SANTA FE – Legislation sponsored by Rep. Monica Youngblood to improve student reading passed the House of Representatives Friday evening by a bipartisan 35-27 vote.
The bill, HB 67, would provide early identification of struggling readers, make intensive reading intervention and instruction available to these students, and end the practice of promoting students who cannot demonstrate basic reading skills by the end of third grade.
“Advancing students through the system without giving them reading skills they need to succeed is setting them up for future failure,” Youngblood said. “Kids who do not have a basic ability to read by the time they leave the third grade will only fall further behind their peers. The strategies included in this proposal ensure that we use every method possible to equip these students with the tools they need to graduate.”
The bill requires an early screening assessment for kids in kindergarten through third grade. The annual assessment would evaluate students to help teachers identify struggling readers in need of targeted remediation and instruction.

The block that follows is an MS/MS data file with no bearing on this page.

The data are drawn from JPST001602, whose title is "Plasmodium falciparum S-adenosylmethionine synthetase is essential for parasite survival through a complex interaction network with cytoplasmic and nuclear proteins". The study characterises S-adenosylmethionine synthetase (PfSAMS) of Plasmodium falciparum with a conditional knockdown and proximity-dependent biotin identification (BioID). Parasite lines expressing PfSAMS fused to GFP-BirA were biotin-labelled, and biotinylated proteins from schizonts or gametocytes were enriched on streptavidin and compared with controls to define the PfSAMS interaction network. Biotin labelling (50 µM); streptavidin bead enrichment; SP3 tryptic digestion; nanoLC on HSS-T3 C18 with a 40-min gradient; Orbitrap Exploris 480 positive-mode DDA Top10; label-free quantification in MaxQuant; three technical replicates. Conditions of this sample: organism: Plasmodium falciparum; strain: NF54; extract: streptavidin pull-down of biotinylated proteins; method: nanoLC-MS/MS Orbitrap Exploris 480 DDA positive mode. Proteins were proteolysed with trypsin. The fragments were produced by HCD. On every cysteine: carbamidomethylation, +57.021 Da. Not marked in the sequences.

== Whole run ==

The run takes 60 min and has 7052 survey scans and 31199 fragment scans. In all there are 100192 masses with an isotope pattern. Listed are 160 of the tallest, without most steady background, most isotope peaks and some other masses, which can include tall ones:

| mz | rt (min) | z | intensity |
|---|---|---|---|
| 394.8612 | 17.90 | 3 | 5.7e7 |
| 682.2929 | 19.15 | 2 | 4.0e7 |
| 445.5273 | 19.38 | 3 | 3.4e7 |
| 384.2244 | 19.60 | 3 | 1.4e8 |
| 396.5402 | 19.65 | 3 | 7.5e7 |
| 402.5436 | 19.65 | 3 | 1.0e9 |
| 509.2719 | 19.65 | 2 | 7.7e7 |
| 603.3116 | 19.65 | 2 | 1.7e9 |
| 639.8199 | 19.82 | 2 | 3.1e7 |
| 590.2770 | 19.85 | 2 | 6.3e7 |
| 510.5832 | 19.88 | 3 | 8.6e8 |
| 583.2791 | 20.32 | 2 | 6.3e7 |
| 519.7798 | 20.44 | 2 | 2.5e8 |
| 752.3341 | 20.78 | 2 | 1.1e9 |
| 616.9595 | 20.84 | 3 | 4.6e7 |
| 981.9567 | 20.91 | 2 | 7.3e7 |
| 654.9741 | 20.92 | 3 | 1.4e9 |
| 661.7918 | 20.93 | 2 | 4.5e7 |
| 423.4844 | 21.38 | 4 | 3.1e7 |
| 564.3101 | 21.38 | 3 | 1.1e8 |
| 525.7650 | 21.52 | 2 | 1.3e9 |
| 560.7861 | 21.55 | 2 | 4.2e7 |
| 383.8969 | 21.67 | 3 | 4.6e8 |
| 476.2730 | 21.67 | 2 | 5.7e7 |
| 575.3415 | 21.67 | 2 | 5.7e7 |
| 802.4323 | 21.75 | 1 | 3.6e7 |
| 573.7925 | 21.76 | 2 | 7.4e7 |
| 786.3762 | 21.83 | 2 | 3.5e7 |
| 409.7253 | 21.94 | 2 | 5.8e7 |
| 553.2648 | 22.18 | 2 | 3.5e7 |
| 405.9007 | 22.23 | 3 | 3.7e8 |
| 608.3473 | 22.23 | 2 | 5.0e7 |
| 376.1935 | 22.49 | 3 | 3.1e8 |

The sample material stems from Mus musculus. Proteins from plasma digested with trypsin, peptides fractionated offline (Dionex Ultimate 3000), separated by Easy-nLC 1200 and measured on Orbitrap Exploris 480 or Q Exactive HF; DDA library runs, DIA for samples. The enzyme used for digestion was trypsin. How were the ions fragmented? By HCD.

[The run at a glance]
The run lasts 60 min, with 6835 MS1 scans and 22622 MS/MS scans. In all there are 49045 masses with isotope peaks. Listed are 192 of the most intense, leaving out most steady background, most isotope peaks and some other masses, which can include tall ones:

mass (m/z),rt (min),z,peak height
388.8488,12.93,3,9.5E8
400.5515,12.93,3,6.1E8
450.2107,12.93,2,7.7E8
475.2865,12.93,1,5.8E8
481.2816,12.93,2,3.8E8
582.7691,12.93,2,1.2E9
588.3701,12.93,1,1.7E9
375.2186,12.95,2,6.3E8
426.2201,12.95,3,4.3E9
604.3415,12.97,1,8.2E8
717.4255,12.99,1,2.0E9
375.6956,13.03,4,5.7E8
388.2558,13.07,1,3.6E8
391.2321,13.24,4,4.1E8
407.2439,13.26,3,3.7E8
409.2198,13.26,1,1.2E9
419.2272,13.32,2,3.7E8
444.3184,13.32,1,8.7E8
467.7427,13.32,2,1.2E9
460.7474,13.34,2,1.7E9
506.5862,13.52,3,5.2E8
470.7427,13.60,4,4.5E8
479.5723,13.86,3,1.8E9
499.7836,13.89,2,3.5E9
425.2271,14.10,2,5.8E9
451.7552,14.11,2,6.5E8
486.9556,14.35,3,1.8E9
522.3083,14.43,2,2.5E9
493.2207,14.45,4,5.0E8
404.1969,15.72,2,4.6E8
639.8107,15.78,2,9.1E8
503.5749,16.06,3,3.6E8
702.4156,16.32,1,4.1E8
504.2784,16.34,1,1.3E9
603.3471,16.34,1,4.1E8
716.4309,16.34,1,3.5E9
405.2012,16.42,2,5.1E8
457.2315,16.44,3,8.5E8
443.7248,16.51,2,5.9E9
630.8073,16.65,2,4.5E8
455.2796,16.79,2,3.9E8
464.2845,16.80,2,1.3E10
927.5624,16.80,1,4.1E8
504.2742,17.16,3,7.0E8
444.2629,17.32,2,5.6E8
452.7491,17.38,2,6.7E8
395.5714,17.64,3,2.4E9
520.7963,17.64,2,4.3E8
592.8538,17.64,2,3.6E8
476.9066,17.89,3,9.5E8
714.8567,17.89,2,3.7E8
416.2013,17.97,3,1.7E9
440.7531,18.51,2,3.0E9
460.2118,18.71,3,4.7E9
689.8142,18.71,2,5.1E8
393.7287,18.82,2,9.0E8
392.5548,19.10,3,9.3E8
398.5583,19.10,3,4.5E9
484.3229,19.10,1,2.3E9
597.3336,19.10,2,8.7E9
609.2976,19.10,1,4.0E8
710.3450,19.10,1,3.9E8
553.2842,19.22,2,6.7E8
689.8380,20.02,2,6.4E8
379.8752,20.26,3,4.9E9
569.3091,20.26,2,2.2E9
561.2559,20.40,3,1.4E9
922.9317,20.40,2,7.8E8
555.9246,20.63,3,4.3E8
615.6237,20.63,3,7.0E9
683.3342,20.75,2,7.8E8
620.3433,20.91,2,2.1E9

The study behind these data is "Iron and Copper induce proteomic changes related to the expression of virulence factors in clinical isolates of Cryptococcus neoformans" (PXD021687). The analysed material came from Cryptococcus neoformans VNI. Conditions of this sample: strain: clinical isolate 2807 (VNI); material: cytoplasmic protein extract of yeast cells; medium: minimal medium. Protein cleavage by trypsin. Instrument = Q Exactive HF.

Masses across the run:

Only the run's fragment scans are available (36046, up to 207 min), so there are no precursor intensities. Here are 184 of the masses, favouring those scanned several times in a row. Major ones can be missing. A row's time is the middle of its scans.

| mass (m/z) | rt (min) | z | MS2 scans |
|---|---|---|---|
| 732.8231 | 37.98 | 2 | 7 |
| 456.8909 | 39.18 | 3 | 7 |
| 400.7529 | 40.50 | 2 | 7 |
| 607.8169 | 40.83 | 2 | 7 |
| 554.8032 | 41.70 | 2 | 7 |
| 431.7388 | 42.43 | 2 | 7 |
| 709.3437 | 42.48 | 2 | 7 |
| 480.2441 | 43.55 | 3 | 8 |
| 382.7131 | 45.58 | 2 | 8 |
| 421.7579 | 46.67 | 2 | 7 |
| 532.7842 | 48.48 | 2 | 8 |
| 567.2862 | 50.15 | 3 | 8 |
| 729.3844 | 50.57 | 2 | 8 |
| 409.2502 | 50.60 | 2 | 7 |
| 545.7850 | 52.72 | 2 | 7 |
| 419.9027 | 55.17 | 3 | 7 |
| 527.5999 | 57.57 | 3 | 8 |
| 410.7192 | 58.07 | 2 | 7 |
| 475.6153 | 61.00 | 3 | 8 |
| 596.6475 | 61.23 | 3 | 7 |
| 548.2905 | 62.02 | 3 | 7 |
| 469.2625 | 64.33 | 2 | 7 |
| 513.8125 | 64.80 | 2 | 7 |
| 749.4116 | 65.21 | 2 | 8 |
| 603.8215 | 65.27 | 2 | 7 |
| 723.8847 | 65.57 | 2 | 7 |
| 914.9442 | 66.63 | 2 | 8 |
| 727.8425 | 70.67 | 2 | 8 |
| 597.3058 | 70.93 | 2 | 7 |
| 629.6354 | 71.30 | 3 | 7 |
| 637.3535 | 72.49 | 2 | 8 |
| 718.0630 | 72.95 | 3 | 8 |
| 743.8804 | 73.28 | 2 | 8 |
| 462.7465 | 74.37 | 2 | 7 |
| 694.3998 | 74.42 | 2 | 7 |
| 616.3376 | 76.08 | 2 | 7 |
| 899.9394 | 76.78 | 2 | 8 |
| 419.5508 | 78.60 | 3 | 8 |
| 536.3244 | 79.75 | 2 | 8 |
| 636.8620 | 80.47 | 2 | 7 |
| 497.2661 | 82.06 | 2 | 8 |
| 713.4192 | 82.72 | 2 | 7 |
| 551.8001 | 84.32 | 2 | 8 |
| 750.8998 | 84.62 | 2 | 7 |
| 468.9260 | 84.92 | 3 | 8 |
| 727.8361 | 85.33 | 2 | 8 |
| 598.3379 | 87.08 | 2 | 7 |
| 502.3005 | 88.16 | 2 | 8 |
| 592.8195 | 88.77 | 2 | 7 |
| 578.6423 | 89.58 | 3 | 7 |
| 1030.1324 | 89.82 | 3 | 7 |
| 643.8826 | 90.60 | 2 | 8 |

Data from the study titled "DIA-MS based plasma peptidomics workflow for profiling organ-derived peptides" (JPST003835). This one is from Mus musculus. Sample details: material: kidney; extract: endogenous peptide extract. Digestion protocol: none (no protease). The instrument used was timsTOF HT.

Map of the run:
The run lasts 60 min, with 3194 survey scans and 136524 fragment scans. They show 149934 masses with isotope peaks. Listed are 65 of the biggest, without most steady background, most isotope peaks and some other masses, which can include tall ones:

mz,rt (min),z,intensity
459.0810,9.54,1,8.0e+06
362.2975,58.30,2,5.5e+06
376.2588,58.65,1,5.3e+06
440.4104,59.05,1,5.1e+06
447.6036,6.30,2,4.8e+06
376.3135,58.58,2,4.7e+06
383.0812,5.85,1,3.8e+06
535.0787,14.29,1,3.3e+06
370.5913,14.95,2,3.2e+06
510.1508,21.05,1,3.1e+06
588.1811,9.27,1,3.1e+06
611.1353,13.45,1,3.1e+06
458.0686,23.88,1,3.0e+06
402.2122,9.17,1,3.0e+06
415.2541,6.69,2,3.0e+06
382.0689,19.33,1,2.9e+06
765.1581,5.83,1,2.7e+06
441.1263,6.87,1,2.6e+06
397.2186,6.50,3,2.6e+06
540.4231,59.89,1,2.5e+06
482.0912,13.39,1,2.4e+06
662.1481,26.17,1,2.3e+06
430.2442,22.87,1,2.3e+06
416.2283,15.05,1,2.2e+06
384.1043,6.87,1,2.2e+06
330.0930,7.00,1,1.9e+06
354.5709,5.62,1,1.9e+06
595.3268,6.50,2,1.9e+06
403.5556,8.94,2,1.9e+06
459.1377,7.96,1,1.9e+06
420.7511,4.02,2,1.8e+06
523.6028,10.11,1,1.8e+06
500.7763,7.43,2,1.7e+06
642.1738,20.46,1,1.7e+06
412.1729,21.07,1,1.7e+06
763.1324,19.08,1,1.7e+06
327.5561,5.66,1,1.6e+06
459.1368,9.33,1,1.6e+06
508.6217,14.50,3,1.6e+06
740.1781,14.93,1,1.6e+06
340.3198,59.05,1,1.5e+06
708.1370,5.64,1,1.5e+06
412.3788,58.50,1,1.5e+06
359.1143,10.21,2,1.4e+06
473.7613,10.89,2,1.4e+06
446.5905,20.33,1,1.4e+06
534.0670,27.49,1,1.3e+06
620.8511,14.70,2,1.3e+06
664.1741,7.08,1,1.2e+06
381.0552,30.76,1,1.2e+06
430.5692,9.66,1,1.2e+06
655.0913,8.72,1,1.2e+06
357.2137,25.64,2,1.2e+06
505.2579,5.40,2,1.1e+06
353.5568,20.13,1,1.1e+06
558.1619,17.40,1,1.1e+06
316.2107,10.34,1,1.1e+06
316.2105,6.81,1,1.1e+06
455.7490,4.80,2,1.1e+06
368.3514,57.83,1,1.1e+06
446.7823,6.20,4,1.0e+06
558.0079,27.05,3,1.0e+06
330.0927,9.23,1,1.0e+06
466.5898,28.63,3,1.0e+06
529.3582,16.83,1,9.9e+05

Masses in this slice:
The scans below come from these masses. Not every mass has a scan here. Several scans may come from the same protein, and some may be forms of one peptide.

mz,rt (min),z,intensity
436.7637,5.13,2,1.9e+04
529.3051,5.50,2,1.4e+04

Youngblood’s proposal would provide professional development and support from reading coaches to teachers so they can effectively apply intensive intervention strategies. The bill would require that parents are kept informed of the student’s progress and given reading strategies to use at home.
HB 67 includes four good cause exemptions for students demonstrating proficiency in alternate norm-referenced assessment, English language learners, students with disabilities and students who have already been retained once between grades K-2nd. Students would only be retained if they are unable score above level 1 on a 1-5 scale assessment for reading proficiency after all intervention measures have been exhausted.
Studies show that students are four times more likely to drop out if they are unable to read proficiently by the third grade. One study found that 88 percent of high school dropouts were not proficient readers in the third grade. Currently, only 24 percent of New Mexico fourth graders have grade-level reading skills.